Miriam Vaswani's Reading Recommendation:
Convenience Store Woman by Sayaka Murata, translated by Ginny Tapley Takemori.
We study the rebels who change history with a grand act.
We know less about those misfits for whom survival is an act of rebellion. Who quietly, effectively cut a new path through their landscape.
In this case, the landscape is Tokyo’s financial district.
Sayaka Murato’s novel Convenience Store Woman takes apart every major component of what we call success. Then Murato attacks them — status, money, sex, love — one at a time, in the practical voice of her narrator, Keiko.
Keiko is a glorious rebel. She finds a job in a convenience store that meets her needs for basic survival and routine. And she keeps working there for 18 years, taking poetic pleasure in its uniformity.
“That pristine aquarium is still operating like clockwork. As I visualize the scene, the sounds of the store reverberate in my eardrums and lull me to sleep.”
Effective rebels barter for peace in a world that isn’t made for them. Keiko learned that as a child, by the way adults responded to her unsentimental interest in a dead animal and violent response to end a schoolyard fight.
As an adult she knows that it’s not enough to tell her community that she likes her job. So she tells people that an illness prevents her from seeking a more demanding career.
Keiko has no interest in style but recognizes other people’s need for her to look the way they expect her to look. So she creates a socially acceptable version of herself by observing women of a similar age.
“Outside work Mrs. Izumi is rather flashy, but she dresses the way normal women in their thirties do, so I take cues from the brand of shoes she wears and the label of the coats in her locker.”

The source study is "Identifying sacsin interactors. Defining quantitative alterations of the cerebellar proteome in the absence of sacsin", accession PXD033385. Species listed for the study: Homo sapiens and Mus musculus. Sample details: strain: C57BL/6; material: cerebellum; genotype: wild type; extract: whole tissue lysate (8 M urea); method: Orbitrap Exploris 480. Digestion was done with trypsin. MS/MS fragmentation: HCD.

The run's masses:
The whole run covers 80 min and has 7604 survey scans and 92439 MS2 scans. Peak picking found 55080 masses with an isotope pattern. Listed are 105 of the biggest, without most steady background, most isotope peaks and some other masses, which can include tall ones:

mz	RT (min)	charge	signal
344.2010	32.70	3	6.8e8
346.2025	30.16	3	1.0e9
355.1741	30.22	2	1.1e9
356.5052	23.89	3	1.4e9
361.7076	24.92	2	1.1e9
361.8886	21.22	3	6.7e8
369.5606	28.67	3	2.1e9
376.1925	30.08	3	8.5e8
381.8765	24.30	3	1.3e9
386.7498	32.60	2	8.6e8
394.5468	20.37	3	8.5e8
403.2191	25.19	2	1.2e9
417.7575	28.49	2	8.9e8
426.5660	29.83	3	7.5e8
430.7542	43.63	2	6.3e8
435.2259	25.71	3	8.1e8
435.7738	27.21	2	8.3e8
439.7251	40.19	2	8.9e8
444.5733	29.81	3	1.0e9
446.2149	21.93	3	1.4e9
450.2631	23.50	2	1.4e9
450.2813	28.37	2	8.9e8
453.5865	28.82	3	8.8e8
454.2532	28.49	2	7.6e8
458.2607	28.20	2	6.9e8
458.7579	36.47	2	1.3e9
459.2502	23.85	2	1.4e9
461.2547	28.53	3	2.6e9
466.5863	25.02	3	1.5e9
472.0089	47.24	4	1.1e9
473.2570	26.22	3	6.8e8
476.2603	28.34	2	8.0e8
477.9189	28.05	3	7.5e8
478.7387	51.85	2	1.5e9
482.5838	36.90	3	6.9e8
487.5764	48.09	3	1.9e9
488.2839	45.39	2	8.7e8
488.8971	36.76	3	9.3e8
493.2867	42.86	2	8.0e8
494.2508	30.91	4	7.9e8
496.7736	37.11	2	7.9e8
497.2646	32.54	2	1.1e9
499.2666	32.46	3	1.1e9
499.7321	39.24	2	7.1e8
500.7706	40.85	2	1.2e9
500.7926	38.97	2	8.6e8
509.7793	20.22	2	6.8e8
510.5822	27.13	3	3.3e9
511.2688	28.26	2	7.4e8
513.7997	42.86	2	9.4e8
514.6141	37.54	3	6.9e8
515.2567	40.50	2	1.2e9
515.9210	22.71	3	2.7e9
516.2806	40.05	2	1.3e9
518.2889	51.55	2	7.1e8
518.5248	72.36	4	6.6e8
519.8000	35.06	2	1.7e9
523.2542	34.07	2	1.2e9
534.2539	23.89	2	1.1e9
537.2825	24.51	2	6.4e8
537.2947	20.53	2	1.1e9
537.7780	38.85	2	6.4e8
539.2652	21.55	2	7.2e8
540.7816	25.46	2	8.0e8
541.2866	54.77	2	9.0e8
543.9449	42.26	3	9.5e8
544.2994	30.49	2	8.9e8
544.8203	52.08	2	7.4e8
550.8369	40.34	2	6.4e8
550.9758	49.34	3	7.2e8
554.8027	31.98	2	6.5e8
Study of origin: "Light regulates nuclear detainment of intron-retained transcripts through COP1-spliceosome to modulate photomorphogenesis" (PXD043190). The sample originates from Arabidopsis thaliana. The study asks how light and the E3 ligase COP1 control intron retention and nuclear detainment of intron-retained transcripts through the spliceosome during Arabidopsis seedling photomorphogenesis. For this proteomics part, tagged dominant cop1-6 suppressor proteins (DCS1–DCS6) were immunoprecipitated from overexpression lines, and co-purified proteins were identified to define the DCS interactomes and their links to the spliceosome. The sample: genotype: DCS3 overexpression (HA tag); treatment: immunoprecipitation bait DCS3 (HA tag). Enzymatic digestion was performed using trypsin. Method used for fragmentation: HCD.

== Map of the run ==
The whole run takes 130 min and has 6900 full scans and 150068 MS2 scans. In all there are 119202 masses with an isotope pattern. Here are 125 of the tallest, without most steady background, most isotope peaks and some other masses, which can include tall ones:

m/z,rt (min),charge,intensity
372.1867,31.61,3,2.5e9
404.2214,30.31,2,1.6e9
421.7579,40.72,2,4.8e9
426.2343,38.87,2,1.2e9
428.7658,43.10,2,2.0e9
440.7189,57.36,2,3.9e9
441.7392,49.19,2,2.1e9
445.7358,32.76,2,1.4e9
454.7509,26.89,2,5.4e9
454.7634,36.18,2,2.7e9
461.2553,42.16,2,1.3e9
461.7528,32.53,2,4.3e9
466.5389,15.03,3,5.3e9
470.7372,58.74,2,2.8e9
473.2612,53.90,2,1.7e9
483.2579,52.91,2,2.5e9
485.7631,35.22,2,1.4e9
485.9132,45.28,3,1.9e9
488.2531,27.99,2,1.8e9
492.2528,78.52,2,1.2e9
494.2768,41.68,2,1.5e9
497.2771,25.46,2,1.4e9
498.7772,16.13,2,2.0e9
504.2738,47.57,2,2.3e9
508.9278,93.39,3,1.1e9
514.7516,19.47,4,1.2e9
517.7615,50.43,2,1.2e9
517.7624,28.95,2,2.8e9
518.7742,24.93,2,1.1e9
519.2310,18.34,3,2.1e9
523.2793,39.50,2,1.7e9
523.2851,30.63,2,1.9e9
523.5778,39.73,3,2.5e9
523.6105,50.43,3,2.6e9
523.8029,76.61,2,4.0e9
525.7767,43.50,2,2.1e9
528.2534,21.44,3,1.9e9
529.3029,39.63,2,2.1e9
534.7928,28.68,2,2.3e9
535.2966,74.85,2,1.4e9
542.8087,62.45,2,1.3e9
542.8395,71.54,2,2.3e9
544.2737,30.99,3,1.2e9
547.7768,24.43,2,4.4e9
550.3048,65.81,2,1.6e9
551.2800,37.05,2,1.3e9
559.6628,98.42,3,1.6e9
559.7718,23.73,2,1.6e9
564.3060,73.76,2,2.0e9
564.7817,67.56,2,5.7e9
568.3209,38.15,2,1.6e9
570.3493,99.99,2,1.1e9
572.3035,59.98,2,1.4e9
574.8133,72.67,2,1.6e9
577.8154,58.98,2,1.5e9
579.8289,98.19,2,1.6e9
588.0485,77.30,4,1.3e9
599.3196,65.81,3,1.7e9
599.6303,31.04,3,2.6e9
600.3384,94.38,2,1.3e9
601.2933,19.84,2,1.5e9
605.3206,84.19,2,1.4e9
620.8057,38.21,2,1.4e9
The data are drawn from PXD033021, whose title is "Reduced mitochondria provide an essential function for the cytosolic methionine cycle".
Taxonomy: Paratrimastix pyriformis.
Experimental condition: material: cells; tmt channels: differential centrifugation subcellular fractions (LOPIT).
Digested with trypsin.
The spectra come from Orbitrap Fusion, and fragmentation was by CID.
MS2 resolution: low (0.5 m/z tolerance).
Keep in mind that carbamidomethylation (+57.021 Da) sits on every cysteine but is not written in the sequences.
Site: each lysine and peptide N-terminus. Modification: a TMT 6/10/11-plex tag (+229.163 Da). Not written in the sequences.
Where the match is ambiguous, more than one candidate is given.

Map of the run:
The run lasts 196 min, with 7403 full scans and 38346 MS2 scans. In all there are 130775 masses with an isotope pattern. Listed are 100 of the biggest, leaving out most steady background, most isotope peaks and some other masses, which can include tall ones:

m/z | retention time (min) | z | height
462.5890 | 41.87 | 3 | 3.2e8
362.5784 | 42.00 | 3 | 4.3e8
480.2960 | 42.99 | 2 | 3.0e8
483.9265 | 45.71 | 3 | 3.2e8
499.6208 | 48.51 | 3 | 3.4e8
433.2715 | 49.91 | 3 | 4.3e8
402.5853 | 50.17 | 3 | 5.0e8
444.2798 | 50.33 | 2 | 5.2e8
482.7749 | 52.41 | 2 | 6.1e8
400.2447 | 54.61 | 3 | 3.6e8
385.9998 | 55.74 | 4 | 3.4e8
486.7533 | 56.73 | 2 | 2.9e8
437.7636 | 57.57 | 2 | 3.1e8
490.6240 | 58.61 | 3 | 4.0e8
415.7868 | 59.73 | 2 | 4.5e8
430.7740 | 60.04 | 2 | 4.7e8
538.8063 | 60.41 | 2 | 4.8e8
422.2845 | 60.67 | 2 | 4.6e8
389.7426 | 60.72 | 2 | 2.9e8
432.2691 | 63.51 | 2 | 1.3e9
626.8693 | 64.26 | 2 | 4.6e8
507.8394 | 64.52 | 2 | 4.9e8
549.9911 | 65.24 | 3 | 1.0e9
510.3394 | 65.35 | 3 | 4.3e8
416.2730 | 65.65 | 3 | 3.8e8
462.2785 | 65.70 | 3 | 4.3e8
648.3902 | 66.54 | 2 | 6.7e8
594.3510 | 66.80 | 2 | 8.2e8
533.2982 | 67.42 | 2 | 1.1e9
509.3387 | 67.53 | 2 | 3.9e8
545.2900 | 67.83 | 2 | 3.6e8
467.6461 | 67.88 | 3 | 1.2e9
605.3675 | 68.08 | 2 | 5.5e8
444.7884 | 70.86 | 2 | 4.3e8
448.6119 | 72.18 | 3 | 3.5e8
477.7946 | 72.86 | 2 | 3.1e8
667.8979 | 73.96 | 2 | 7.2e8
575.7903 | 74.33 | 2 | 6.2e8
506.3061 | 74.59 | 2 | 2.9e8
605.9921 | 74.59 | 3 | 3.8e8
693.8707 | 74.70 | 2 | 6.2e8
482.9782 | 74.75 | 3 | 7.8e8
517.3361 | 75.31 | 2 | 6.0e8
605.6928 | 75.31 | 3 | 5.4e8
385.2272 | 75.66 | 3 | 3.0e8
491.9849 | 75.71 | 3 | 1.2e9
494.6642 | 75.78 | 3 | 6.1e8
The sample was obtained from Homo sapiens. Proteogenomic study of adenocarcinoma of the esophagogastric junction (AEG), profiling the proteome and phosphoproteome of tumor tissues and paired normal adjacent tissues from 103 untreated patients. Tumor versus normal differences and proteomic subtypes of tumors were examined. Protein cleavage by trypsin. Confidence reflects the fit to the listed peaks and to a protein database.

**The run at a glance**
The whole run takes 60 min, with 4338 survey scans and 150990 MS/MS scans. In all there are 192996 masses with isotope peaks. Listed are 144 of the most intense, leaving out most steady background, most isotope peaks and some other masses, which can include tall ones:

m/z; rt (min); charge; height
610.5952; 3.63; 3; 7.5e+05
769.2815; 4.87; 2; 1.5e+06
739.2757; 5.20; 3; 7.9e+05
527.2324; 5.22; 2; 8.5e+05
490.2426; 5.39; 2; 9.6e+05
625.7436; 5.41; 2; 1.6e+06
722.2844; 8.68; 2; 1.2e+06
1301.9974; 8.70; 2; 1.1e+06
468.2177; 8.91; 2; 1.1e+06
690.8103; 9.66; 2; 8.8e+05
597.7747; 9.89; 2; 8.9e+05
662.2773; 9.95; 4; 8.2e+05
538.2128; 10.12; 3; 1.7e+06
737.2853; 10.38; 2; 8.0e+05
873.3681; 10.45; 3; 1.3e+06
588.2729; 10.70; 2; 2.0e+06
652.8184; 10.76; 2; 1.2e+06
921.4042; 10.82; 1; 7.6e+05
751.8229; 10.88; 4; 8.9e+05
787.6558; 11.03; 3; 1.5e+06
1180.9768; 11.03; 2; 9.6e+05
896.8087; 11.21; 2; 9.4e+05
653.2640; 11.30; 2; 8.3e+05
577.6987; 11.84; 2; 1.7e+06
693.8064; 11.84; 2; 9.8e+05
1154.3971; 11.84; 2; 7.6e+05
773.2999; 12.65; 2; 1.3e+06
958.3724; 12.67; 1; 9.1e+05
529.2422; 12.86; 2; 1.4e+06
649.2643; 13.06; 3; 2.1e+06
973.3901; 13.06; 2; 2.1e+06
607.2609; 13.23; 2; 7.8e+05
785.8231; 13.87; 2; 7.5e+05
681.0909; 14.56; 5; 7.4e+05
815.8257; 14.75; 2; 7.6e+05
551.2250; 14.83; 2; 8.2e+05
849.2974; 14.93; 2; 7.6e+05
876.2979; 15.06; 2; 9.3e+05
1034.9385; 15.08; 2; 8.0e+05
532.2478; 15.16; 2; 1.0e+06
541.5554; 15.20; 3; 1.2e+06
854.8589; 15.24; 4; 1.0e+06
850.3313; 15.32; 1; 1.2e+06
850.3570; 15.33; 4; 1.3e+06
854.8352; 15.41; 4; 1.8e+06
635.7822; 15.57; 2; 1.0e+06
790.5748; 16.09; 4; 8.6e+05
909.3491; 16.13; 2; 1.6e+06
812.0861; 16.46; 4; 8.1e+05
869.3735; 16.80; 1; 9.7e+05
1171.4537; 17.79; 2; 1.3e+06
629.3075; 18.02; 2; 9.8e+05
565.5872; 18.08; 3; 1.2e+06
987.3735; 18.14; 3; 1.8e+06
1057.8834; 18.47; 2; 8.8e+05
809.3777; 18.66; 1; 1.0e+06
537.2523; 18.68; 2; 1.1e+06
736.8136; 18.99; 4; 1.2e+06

She’s unsentimental about children, including her sister’s child. She attempts a partnership of convenience with a man who would be dangerous if he weren’t so lazy, based on their shared requirement to appear ordinary.
“These past two weeks I’d been asked fourteen times why I wasn’t married. And twelve times why I was still working part-time.”
It keeps people from questioning her celibacy but invites a new kind of unwelcome attention. Keiko can’t understand why everyone is curious about her boyfriend when there are important things to do, like stacking convenience store shelves.
Murato’s story doesn’t waste a word. The prose is sharp and linear, like Keiko’s mind. I read Convenience Store Woman in autumn while Glasgow was getting dark. It fit in the back pocket of my jeans and my smallest handbag; its bright pink cover cut through the dreich. I read most of it standing in pandemic queues, two meters away from the nearest person. A situation I think Keiko would have welcomed.
Murato avoids every point in the story where Keiko could become a stereotype; there is no lazy shorthand for neurodiversity in this book. Instead, Keiko is a savvy, fully formed character who is watching the rest of us as we live inexplicable lives. She ruthlessly dissects then dismisses our mating rituals and nostalgia, need for intimacy and obedience to status. Even our empathy and instinct to love is cracked open and viewed through Keiko’s microscope.
Keiko herself chooses her compromises, and does what she wants.
Miriam Vaswani is a writer, content designer and PR based in Scotland. Her work has appeared in Gutter, untethered, Scottish PEN, The Stockholm Review and Tin House. She has lived in Russia, Germany and Tunisia, and grew up in Canada on the traditional territory of the Mi’kmaq people. Her story Dark Colours of Nature was featured in the new Summer Fiction issue of The Fiddlehead. @miriamvaswani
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